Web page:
The Week in Website Performance News

This Week in Website Performance is a weekly feature of the blog. It summarizes recent articles about website performance. How to make your web site better, how to improve your users experience when they come to your website and how to optimize the overall experience. Why? Because your friends at care.



State of the Union: Ecommerce Page Speed & Web Performance [INFOGRAPHIC]

Author: Tammy Everts


This set of infographics crystallizes Radware’s recent release of its “State of the Union for ecommerce web performance.” Some of the key findings are:


The median top 100 retail site takes 5.4 seconds to render primary content, and 10.7 seconds to fully load.


The median top 500 page is 1510 KB in size (38% bigger than the 1095 KB measured in 2013), while the median top 100 page is 1667 KB (66% bigger than the 1007 KB measured in 2013).


While 75% of sites use a CDN to cache static resources closer to end users (thereby improving server round trip time), most sites don’t take full advantage of other optimization best practices, such as image compression and progressive image rendering.


The infographics also highlight Time to Interact and load times for the twelve fastest retail sites. If you want to know what’s happening in the world of retail website performance and load times then this is a must read resource.



Tips On How To Improve The Performance Of Your Website

Author: Duncan Lancer


As this article makes clear, there are a number of useful tips that website owners should apply to ensure their site is running as optimally as possible. For example, choose a solid hosting provider, install a solid theme, use the right plugins and delete unused ones, and perhaps most importantly – update old code. A final tip to consider is this: “There is nothing that slows down the performance of a website than a code written ten years ago. Although, you may not be able to update all the content on your site, you should ensure that all of your core files are up to date.”



Speed Up Your WordPress Site with Lazy Load Tools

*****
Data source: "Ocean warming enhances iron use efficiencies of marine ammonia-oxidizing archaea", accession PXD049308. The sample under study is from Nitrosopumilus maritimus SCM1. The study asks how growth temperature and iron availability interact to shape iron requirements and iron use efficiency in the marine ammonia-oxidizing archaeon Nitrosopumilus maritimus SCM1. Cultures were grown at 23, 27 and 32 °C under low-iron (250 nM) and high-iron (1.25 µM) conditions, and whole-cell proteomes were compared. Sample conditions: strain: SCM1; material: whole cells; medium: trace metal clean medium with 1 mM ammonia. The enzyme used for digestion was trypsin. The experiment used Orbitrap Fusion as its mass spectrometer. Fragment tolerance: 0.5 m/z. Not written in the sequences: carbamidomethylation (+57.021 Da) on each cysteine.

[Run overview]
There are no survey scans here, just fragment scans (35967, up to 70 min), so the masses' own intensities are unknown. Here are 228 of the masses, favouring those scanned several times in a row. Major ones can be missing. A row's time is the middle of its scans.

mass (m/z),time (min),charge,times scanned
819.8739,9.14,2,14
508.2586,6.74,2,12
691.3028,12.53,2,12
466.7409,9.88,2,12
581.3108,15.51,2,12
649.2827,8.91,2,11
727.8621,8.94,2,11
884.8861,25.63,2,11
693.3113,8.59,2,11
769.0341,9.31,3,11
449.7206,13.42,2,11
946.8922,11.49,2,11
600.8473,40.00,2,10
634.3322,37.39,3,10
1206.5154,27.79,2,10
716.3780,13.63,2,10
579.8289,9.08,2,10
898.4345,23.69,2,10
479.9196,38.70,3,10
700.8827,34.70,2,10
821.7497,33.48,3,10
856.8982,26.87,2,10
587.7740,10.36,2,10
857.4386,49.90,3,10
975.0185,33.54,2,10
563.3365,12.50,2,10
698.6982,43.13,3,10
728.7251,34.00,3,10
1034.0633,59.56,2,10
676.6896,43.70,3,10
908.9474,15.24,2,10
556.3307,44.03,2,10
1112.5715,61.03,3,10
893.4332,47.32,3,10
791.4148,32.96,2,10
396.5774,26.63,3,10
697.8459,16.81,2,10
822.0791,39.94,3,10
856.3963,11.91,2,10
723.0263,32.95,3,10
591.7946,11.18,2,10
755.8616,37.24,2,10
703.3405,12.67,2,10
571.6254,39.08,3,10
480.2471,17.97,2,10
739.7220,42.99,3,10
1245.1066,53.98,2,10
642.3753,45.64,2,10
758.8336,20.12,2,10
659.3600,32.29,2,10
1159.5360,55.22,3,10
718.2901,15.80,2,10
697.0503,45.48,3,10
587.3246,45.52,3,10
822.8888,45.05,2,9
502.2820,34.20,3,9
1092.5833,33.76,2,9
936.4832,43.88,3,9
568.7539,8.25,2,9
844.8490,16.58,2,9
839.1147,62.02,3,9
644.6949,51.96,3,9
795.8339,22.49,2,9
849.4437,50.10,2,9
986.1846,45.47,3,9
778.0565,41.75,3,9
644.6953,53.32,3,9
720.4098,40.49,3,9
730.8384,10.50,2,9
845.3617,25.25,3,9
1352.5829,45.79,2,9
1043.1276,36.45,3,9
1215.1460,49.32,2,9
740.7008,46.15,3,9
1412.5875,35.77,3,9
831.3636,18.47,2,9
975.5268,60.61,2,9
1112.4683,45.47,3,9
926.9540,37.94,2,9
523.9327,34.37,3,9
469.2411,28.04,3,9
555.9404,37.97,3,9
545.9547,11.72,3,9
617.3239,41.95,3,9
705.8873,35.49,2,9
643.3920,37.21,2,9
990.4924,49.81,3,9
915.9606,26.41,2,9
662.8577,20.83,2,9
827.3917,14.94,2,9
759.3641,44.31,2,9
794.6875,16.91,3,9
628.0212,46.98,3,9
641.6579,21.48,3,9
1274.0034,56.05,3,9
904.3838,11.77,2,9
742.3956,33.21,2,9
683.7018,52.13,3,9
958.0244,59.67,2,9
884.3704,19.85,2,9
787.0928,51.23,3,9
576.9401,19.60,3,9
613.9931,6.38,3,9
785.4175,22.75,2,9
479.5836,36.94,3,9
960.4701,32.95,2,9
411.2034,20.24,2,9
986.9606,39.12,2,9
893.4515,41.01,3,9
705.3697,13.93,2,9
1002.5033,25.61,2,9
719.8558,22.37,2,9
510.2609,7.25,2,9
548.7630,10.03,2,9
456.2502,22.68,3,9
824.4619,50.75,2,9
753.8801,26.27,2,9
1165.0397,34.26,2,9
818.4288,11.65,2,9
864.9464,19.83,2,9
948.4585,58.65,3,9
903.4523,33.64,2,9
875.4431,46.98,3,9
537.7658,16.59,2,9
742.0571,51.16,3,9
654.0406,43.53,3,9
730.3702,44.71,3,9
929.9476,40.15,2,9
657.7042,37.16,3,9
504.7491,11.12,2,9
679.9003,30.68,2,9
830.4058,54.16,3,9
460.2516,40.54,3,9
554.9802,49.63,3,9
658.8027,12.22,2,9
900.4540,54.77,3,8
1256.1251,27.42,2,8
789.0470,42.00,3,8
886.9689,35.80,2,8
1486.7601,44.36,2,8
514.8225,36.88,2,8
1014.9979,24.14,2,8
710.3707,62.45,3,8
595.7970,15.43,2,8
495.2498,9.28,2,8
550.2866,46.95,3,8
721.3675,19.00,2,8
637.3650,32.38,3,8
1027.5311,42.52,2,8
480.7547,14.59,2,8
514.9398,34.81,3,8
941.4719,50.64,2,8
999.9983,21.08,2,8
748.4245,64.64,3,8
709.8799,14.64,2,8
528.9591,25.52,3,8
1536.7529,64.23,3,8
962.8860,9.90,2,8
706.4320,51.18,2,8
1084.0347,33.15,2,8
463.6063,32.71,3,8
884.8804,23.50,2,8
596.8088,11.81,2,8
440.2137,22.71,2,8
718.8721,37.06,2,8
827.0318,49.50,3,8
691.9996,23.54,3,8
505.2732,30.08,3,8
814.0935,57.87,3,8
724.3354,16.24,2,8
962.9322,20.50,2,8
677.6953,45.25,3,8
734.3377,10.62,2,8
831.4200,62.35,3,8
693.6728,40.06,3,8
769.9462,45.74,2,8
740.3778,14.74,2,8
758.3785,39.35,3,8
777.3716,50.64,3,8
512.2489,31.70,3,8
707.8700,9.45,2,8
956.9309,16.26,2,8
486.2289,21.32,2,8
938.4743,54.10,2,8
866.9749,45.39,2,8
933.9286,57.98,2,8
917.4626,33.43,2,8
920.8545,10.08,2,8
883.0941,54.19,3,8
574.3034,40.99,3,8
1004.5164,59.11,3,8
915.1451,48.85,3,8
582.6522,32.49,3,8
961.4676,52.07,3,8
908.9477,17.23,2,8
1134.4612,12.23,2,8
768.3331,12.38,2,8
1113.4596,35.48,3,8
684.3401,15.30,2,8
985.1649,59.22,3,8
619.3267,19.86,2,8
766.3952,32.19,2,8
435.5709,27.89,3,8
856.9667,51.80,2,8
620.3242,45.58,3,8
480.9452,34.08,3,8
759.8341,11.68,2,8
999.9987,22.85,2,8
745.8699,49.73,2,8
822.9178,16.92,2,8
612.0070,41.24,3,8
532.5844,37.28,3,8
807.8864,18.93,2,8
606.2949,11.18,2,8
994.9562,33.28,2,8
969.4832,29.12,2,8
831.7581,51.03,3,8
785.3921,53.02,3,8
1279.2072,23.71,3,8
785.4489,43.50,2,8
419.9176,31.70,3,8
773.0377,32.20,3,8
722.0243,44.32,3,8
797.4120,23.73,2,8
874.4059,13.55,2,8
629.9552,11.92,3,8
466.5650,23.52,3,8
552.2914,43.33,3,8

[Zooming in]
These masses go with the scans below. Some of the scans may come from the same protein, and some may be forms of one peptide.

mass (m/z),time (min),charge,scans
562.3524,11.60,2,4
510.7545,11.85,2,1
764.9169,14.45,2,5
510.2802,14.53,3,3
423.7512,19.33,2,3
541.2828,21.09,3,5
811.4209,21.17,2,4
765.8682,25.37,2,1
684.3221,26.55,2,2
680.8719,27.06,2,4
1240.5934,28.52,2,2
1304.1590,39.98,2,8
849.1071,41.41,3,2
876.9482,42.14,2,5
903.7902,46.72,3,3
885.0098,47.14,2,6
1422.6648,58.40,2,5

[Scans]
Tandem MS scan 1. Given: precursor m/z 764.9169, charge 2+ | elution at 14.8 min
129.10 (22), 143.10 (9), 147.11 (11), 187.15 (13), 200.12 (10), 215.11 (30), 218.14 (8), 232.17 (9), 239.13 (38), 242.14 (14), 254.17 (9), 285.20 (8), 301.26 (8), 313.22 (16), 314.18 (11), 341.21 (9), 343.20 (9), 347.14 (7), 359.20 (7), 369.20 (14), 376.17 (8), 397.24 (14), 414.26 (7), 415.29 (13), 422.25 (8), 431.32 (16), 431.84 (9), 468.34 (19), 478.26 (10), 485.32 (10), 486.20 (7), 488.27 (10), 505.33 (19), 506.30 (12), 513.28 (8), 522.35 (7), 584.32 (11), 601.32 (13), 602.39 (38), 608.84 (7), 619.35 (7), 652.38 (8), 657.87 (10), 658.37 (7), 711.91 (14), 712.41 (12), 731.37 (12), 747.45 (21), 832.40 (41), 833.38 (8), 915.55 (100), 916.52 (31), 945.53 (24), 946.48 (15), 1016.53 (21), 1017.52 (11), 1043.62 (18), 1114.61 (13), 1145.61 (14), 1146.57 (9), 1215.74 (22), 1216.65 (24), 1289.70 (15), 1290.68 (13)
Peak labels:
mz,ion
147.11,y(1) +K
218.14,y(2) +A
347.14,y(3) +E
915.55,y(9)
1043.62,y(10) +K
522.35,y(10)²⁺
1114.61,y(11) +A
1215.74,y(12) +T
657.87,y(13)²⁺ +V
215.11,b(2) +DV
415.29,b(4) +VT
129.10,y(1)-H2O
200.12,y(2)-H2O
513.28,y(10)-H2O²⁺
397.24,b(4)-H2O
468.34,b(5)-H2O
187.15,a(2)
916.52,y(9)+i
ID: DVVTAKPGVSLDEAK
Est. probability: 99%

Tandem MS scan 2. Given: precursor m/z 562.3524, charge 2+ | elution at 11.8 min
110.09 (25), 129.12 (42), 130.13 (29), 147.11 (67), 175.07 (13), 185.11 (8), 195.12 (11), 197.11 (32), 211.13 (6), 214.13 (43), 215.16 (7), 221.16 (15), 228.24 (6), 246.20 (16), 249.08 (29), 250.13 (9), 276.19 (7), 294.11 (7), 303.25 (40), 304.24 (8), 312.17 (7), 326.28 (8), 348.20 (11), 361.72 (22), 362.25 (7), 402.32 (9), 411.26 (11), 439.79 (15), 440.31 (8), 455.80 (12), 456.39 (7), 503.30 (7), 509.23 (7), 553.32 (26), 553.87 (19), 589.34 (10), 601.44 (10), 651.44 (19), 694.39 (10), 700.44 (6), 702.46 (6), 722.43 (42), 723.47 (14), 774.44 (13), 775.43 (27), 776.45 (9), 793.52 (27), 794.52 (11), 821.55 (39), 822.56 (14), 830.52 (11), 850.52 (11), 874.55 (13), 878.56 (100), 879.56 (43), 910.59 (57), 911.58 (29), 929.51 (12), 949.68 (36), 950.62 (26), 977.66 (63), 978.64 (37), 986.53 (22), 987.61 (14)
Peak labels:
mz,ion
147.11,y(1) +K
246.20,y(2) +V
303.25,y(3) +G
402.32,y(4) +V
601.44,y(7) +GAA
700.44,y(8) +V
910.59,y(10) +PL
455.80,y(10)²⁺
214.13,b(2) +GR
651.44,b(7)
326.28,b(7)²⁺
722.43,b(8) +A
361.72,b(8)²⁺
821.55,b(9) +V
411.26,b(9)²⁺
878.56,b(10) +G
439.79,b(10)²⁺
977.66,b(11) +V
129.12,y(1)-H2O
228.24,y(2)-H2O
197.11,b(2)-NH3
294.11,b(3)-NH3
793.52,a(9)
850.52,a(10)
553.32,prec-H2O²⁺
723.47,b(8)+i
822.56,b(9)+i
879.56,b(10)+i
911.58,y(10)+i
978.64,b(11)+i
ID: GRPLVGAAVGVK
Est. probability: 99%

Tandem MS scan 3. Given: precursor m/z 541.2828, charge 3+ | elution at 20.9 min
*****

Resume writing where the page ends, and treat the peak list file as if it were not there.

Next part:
Author: Tom Ewer


This article showcases a collection of plugins that use a concept called “lazy load” to reduce overall page load times. The concept works by only loading certain page elements when they become visible in your browser. Some of the WP tools called out in this article are:


Lazy Load plugin, which downloads images only if the user scrolls down in the browser


jQuery Image Lazy Load WP – adds straightforward JQuery lazy loading to your images


Rocket Lazy Load – same concept as above except it works by cutting down the number of HTML requests required to load a page


Lazy Widget Loader postpones widget loading until they’re within your screen viewport, but this feature lets you pick and choose which widgets will load first


The main takeaway here is that Lazy Loading is a very useful technique for improving page load times and hence, improving your end-user’s overall experience at your site.



Linux-dash: Monitors “Linux Server Performance” Remotely Using Web Browser

Author: Ravi Saive


Linux-dash is a server statistics monitoring script written in PHP, which displays live stats on your server environment such as real-time updates of RAM, CPU, disk space, installed softwares, currently running processes, and more. This article provides a clear and straightforward set of instructions and screenshots to get you up and running in no time with linux-dash. While the platform is not an advanced monitoring tool like Collectl or Glances, Linux-dash is a lightweight and easy to deploy solution for your server monitoring needs.



New findings: Retail sites that use a CDN are slower than sites that do not

Author: Tammy Everts


Radware releases its quarterly report of load times and performance for the top 500 retails sites. Their primary concern is to uncover the time to render primary content, and whether or not using a content delivery network (CDN) helps pages render their most important content more quickly. Key findings from this recent report show that:


Pages are taking longer to serve primary content


Using a content delivery network (CDN) correlates to slower Time to Interact, not faster


CDNs cure some, but not all, performance pains


Front-end performance optimization picks up where CDNs leave off